It’s institutions like NORML, the Cannabis Caucus, and most importantly, your efforts as part of the democratic process that will prevent the rollback of progress in marijuana legalization. Don’t stop calling your members of Congress and getting involved locally. Do not accept this as a new normal. This is not normal. Smoking pot is NORML.

Email your member of Congress right now and tell them to protect marijuana progress and join the newly formed Cannabis Caucus.

White House Press Secretary Hints Federal Marijuana Crackdown May Be Forthcoming

CongressWhite House Press Secretary Sean Spicer today said that the Trump administration may engage in “greater” efforts to enforce federal anti-marijuana laws in jurisdictions that have legalized and regulated its adult use.

In response to a question regarding how the administration intends to address statewide marijuana legalization laws, Spicer indicated that the administration views the regulation of marijuana for medical purposes as distinct from laws governing its adult use.

He said: “I’ve said before that the President understands the pain and suffering that many people go through who are facing, especially, terminal diseases and the comfort that some of these drugs, including medical marijuana, can bring to them.” He then added, But “there’s a big difference between that and recreational marijuana. I think that when you see something like the opioid addiction crisis blossoming in so many states around this country, the last thing we should be doing is encouraging people.”

On the latter topic, he concluded, “I do believe you will see greater enforcement” of anti-marijuana laws from the Department of Justice.

While campaigning, President Trump voiced support for the authority of individual states to impose regulatory policies specific to the use and dispensing of medical cannabis, but was somewhat less clear with regard to whether he believed that state lawmakers ought to be able to regulate the adult use of cannabis absent federal interference. For instance, he stated that changes in the law in Colorado — one of eight states to legalize the adult use of marijuana — had led to “some big problems.”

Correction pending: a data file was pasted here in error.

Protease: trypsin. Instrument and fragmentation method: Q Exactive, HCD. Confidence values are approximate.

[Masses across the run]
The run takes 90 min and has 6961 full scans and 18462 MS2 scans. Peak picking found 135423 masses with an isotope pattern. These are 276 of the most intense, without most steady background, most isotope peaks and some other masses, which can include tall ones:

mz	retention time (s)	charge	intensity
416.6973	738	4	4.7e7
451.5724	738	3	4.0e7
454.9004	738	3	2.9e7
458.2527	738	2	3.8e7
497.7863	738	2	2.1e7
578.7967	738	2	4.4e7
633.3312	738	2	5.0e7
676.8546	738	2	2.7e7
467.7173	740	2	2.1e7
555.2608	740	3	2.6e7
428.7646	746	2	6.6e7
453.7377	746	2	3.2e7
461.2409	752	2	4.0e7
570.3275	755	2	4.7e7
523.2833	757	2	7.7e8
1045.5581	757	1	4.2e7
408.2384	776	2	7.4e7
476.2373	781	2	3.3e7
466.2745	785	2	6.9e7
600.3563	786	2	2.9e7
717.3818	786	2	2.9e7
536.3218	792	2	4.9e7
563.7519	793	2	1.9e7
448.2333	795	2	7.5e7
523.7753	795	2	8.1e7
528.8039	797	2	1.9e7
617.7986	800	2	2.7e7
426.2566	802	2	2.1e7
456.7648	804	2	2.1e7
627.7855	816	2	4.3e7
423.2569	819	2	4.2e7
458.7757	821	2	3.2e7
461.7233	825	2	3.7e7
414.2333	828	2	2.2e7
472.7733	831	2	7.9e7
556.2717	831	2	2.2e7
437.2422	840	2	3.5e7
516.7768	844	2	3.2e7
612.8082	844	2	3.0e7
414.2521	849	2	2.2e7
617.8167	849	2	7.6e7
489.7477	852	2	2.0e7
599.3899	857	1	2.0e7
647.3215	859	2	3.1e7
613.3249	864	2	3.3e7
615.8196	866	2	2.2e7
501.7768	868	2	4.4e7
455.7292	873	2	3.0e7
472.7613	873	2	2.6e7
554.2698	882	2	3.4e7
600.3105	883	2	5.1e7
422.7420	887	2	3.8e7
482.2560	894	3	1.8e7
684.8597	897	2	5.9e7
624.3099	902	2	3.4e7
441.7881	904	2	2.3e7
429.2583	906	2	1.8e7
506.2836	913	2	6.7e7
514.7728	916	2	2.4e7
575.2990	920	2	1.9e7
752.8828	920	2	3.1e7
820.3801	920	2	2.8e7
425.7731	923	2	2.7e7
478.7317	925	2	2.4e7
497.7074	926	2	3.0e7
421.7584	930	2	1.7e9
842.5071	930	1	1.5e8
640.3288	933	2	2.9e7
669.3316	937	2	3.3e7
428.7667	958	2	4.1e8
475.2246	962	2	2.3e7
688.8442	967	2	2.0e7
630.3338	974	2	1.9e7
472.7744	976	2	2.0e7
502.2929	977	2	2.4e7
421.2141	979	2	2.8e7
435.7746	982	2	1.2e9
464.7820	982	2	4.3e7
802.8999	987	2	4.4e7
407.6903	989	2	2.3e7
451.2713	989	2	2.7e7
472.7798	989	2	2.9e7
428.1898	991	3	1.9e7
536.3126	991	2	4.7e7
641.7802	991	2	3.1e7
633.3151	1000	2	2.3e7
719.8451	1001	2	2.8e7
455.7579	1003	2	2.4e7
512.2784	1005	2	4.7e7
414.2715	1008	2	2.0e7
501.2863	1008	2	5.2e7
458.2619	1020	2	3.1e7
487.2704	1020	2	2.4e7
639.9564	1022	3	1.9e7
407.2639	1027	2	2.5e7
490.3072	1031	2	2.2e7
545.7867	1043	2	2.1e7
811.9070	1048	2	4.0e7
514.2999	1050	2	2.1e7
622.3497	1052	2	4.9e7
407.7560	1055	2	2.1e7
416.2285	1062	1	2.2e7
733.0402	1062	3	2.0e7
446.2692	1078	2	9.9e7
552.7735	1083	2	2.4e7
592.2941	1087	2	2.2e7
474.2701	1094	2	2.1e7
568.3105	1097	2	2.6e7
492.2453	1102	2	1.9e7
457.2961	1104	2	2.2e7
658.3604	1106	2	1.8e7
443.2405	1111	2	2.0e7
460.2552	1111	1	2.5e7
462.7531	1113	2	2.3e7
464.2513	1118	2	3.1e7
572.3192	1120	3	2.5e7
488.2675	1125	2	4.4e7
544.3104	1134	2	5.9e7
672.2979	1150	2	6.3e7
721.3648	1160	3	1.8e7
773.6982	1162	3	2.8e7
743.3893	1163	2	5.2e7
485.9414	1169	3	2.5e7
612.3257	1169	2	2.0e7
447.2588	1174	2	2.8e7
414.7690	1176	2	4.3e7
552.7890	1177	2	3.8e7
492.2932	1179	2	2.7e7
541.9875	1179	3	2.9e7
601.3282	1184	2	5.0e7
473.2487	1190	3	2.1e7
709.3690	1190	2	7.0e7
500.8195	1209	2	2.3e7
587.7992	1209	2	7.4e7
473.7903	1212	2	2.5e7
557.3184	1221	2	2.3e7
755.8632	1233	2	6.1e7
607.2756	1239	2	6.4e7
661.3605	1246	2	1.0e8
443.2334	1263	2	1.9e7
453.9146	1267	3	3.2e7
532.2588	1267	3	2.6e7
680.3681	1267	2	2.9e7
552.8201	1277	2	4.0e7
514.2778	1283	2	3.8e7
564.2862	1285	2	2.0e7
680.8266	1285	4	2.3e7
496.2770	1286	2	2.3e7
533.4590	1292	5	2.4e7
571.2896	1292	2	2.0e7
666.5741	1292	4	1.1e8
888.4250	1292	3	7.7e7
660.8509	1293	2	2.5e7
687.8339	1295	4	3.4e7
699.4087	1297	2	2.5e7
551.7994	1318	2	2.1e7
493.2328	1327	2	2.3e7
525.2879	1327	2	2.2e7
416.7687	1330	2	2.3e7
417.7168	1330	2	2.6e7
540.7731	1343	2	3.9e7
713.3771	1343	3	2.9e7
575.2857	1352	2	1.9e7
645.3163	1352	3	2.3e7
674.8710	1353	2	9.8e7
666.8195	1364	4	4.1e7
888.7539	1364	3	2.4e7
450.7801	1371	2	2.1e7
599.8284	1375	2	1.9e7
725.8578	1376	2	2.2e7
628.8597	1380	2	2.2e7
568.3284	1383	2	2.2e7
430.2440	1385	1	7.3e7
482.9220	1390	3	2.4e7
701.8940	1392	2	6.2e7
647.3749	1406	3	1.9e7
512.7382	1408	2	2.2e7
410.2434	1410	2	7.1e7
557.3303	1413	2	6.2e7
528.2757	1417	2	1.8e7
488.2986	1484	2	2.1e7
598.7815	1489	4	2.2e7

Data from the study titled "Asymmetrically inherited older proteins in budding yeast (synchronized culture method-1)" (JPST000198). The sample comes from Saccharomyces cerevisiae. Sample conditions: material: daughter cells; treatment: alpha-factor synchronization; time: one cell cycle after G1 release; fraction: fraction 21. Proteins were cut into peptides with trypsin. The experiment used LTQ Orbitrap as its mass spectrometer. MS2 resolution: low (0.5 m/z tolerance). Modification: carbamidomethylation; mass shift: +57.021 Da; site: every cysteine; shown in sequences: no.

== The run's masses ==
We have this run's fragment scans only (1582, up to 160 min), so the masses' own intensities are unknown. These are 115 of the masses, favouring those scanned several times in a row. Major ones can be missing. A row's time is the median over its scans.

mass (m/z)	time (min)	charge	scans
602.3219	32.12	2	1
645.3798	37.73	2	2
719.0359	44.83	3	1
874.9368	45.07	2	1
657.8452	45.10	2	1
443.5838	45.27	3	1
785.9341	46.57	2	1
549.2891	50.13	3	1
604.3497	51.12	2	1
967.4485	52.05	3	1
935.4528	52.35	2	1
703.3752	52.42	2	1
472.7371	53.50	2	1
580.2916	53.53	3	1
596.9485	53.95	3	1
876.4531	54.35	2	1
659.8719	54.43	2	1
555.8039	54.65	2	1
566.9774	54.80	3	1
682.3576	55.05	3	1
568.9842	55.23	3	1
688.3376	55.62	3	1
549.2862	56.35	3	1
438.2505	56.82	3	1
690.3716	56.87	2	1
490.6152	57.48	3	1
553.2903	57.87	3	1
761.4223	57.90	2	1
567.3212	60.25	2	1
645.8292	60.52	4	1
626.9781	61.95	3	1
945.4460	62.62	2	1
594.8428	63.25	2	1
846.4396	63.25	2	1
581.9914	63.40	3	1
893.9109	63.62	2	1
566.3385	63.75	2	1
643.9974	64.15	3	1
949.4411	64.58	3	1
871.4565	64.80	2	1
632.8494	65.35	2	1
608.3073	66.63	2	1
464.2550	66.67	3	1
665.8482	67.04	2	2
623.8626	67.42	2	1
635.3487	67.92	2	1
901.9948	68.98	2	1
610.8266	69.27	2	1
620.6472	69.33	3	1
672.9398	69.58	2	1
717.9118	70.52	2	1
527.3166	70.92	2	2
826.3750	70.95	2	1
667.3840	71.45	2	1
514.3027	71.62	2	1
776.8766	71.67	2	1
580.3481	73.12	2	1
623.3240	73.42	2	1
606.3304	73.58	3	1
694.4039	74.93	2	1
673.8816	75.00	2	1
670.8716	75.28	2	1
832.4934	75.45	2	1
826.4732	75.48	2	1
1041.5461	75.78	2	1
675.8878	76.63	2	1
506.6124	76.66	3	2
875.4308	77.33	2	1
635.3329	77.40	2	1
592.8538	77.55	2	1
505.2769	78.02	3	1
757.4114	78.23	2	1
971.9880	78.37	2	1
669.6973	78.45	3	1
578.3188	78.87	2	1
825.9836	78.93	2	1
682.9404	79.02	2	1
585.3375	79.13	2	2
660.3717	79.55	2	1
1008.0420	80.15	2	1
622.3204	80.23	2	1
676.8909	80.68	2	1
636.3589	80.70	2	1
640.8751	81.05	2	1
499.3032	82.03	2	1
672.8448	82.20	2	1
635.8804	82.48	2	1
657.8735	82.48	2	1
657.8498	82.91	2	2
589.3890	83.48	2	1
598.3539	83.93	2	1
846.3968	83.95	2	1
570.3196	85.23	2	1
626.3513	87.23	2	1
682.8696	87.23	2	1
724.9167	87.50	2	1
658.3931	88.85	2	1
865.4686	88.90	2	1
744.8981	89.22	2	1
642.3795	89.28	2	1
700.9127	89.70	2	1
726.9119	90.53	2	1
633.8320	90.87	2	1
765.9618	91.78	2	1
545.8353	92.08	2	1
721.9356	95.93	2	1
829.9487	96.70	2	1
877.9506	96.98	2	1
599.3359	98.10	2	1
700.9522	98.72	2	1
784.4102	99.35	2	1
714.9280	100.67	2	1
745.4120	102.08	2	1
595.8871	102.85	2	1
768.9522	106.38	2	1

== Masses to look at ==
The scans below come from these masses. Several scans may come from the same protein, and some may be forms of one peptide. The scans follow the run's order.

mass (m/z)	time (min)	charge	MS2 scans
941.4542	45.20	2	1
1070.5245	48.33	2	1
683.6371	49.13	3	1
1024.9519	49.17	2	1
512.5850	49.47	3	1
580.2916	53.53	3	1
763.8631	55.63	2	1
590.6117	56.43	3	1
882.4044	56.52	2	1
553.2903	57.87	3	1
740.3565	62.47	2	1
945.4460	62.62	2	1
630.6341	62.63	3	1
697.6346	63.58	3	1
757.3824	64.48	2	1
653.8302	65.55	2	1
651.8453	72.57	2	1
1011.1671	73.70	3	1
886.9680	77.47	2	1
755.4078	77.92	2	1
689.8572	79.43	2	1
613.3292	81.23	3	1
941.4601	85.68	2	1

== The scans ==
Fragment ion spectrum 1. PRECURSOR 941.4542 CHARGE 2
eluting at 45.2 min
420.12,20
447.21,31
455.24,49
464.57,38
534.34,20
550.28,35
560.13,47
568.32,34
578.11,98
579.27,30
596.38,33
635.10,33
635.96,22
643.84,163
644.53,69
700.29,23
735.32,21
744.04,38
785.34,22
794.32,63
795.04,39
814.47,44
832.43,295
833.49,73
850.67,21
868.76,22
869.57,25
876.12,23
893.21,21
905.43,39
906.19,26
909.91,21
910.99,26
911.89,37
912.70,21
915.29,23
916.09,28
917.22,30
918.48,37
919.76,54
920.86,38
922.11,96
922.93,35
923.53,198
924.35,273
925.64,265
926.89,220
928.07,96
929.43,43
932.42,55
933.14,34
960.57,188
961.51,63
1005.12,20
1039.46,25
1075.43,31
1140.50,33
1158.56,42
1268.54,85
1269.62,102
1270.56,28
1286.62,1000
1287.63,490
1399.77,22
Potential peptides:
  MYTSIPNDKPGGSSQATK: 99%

Senator Jeff Sessions, now US Attorney General, has been historically critical of marijuana policy reforms, stating: “[M]arijuana is not the kind of thing that ought to be legalized. … [I]t’s in fact a very real danger.” He also opined, “Good people don’t smoke marijuana,” and previously endorsed legislation to execute marijuana traffickers.

During his testimony before members of the Senate Judiciary Committee in January, Sessions indicated that as US Attorney General he may take a more aggressive approach than did the Obama administration with regard to states that have enacted recreational use laws.

Commenting on Spicer’s comments, NORML Deputy Director Paul Armentano said: “The press secretary’s comments are hardly surprising and they are similar to comments made by the new US Attorney General Jeff Sessions during his vetting process when he made clear that any use of marijuana remains against federal law and that ‘it is not the Attorney General’s job to decide what laws to enforce.’

“Ultimately, those who reside in jurisdictions that have legalized and regulated cannabis under state law will only truly be safe from the threat of federal prosecution when and if members of Congress elect to amend federal marijuana laws in a manner that comports with majority public opinion and the plant’s rapidly changing legal and cultural status. Certainly, Congressional passage of HR 975, ‘The Respect State Marijuana Laws Act,’ and/or re-authorization of the Rohrabacher-Blumenauer amendment would be steps in the right direction to protect patients and others in legal states from undue federal interference.

“If federal politicians were truly listening to the will of the electorate, they would move forward to enact these federal changes, which are strongly in line with voters’ sentiments. According to national polling data released today, 71 percent of voters — including majorities of Democrats, Independents, and Republicans — say that they “oppose the government enforcing federal laws against marijuana in states that have already legalized medical or recreational marijuana.” In short, undermining voters’ wishes and state laws in this regard not only defies common sense, it is also bad politics — particularly for an administration that is defining itself as populist in nature.”

TAKE ACTION:
Click here to email your member of Congress and urge them to support The Respect States’ Marijuana Laws Act.
Click here to email your member of Congress to insist that they join the newly formed Cannabis Caucus.

Login | Register

Copyright Top Nug © All Rights Reserved · Top Nug Theme by Ame

PIXSELL8 Pixel Count Remaining